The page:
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How to glue together a lighter spacecraft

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posted on Jul, 25 2009 @ 01:16 PM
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I found this article on how to make a better craft.
Its struck me a few times how antiquated our crafts for going up are, really the shuttle is a more dangerous version than the original rocket....and thats been around since inception.

The designer Rutan won 10 million dollars in a competition to build the first private craft for 100 km altitude...the Ansari X prize in 2004.
Its believed his new suggestion is a update to this craft.


ROCKET-driven spacecraft normally use strong, heavy-metal mountings to hold their fuel tanks in place within the fuselage. But there may be a better way. Burt Rutan, the aerospace pioneer whose firm Scaled Composites is designing civilian suborbital spacecraft for Virgin Galactic, is using an alternative technique to secure the fuel tanks in order to keep the weight of the space plane down. Rutan says the use of heavy mountings can be avoided completely by careful design of the tank and fuselage.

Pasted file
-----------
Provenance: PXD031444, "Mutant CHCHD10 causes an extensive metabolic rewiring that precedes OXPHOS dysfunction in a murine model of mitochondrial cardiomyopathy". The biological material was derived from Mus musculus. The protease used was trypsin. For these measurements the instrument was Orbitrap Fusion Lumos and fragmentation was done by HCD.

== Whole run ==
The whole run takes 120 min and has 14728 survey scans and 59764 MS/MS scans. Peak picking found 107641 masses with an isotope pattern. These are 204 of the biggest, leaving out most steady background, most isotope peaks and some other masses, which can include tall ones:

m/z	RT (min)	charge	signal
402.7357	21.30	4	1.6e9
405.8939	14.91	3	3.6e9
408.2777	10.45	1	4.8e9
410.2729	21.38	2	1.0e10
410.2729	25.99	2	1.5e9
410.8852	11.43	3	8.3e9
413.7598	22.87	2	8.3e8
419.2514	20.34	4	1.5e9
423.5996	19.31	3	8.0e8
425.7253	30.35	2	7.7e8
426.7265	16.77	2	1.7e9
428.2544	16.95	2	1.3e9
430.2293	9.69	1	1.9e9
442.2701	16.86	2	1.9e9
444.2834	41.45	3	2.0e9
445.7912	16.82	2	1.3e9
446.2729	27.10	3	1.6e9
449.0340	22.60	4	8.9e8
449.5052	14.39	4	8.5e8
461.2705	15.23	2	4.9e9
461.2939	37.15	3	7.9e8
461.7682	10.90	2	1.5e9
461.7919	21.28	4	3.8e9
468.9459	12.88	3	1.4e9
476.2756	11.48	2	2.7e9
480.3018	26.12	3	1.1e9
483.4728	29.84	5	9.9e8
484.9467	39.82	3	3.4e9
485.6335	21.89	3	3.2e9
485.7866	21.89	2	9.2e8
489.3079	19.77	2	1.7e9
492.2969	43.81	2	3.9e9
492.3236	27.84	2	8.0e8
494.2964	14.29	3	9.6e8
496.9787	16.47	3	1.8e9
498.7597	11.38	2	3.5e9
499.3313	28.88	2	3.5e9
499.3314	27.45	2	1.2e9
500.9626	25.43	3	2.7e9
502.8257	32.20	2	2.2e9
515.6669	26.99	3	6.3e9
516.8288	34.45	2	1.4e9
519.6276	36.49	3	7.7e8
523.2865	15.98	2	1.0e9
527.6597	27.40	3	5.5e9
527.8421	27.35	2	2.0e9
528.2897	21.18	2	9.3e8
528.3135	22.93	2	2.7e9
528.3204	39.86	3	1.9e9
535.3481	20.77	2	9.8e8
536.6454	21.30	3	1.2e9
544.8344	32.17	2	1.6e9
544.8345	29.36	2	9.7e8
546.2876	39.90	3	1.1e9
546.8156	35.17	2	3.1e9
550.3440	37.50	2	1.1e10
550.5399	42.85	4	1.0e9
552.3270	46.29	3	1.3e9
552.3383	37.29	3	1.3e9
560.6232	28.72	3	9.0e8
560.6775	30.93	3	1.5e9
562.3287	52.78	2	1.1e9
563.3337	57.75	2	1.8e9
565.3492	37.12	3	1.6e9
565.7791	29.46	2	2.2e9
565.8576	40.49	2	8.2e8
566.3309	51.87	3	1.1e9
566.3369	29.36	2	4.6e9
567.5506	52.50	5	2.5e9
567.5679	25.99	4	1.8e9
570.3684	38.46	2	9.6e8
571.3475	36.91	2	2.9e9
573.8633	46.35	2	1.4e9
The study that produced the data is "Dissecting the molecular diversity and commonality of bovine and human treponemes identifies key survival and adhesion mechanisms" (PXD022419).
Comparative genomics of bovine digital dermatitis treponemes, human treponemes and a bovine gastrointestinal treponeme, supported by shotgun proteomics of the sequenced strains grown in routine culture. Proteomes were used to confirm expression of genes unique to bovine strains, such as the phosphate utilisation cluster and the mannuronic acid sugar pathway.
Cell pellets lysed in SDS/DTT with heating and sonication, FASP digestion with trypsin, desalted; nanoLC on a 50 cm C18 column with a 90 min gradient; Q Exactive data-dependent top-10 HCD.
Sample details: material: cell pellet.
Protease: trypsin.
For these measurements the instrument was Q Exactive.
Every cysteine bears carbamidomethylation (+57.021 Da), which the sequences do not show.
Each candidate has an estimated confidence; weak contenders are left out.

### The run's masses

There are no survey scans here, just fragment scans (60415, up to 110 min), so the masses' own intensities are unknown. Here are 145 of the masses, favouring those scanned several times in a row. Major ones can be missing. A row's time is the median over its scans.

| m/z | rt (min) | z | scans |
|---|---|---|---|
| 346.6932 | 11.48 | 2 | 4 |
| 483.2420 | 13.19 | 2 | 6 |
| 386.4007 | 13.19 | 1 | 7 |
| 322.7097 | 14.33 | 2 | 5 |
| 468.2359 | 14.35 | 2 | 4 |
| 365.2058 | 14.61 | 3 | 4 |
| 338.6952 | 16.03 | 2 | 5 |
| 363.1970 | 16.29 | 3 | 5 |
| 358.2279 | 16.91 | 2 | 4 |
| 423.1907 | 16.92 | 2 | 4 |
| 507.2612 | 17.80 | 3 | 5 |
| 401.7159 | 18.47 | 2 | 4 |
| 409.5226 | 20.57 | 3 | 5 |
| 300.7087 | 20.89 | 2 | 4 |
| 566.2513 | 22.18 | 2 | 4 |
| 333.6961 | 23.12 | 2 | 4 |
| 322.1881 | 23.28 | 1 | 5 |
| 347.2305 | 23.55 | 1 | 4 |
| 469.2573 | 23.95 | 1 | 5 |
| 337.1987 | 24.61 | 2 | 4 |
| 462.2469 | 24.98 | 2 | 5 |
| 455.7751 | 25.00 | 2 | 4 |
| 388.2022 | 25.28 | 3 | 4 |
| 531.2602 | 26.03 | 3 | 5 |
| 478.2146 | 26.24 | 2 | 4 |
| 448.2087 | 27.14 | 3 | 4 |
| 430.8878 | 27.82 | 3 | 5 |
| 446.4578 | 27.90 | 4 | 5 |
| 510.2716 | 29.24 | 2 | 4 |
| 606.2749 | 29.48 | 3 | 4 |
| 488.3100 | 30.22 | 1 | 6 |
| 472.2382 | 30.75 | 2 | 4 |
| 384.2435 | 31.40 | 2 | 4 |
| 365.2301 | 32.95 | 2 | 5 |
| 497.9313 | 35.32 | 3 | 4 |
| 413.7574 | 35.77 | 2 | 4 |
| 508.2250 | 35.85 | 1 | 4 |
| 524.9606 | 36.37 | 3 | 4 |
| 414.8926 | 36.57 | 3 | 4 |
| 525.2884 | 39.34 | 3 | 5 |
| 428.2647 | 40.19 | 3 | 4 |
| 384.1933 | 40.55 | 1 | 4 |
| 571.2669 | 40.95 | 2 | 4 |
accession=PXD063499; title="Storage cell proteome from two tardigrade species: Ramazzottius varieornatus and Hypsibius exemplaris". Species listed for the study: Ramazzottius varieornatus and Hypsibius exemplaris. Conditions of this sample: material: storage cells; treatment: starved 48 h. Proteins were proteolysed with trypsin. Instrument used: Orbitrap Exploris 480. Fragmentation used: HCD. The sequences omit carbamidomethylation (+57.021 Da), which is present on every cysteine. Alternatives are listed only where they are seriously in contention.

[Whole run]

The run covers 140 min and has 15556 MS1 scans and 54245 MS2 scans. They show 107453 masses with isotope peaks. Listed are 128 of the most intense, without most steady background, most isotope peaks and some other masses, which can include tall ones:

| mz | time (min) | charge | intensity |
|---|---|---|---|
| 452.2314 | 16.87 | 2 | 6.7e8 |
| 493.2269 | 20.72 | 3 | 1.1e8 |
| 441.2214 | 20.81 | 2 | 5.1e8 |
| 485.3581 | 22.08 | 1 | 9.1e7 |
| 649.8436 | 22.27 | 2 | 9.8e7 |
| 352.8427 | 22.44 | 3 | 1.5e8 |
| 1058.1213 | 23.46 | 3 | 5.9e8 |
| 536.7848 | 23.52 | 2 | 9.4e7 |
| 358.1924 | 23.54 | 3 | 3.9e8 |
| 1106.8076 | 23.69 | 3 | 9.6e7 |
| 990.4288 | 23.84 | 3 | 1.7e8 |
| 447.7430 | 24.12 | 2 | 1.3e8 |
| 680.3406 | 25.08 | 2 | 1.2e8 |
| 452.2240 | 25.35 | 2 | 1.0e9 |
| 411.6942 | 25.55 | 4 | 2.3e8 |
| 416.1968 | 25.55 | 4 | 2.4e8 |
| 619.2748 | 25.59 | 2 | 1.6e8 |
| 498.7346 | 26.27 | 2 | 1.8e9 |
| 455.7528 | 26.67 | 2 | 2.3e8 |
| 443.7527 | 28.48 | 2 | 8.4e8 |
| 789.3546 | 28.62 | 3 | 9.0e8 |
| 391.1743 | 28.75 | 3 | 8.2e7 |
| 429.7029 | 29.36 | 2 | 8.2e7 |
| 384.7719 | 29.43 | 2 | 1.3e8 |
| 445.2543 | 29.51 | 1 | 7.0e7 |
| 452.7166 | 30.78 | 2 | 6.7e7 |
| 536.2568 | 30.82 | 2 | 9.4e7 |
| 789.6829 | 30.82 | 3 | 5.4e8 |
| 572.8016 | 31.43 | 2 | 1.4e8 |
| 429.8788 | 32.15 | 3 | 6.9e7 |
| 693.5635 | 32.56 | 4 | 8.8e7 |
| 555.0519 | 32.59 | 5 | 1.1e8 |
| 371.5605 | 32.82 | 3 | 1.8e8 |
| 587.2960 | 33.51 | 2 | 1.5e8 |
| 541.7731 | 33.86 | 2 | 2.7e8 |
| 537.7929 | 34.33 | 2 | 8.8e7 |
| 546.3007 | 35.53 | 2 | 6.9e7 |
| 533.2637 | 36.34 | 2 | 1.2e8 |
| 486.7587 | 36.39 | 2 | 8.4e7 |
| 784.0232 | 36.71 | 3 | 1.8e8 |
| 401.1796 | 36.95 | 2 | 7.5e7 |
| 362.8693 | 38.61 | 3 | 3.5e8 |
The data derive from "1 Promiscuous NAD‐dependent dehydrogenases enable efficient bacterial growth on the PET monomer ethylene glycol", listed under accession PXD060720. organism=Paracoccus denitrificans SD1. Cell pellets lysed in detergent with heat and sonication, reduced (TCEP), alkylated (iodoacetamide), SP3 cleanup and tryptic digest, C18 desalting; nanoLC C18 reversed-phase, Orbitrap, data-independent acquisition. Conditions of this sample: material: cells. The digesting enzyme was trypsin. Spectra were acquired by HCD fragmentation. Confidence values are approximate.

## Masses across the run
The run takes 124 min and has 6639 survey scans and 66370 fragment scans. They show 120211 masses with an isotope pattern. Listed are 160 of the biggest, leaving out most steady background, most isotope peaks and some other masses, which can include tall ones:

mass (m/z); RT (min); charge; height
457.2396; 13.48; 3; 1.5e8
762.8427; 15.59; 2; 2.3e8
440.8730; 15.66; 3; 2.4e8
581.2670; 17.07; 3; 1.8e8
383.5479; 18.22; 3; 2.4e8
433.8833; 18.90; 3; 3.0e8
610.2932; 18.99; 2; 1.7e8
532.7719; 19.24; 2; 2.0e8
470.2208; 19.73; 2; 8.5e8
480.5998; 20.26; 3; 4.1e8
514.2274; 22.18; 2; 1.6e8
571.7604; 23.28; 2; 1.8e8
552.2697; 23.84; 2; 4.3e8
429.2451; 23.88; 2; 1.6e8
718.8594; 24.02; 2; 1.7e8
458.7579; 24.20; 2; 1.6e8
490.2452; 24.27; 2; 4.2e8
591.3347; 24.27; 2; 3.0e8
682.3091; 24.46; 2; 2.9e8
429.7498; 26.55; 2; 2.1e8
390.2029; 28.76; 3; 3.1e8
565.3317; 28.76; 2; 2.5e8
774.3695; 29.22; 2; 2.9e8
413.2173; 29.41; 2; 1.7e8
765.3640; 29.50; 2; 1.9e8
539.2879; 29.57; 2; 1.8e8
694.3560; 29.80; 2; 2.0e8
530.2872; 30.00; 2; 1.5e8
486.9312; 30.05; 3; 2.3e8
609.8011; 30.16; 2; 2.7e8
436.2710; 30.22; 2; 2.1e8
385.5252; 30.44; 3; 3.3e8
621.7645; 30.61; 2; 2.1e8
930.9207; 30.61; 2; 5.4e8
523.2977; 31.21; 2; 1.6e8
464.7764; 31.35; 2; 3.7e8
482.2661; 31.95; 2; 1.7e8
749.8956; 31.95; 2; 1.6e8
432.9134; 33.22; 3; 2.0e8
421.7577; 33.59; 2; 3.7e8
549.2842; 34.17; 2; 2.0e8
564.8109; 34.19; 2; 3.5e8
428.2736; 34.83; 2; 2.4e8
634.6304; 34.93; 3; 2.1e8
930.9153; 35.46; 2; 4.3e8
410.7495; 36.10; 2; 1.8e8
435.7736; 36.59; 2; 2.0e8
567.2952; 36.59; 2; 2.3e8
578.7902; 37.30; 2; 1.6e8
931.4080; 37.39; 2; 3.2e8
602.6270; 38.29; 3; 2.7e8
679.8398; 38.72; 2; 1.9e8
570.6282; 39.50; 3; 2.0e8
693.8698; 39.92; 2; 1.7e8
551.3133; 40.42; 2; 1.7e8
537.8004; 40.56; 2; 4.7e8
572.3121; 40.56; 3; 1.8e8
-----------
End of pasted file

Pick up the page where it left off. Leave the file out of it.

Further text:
His idea, described in a US patent granted last month, is to glue the fuel tanks to the inside of the craft. His tanks have a cylindrical composite-coated midsection that fits snugly inside the spacecraft and is bonded to the inner surface of the fuselage with a superstrong industrial adhesive. A secure fit is crucial as the tanks are connected to the combustion chamber where fuel is burned, and any movement could risk a dangerous leak.


www.newscientist.com...


Note this is for sub orbital craft.



[edit on 25-7-2009 by zazzafrazz]




posted on Jul, 25 2009 @ 02:22 PM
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reply to post by zazzafrazz
 


Interesting approach. I just am curious as to if the glue would be able to survive the extreme trauma sure to be caused by being exposed to the cold of space and then rapid heating upon re-entry. Interesting idea, thanks for bringing this up.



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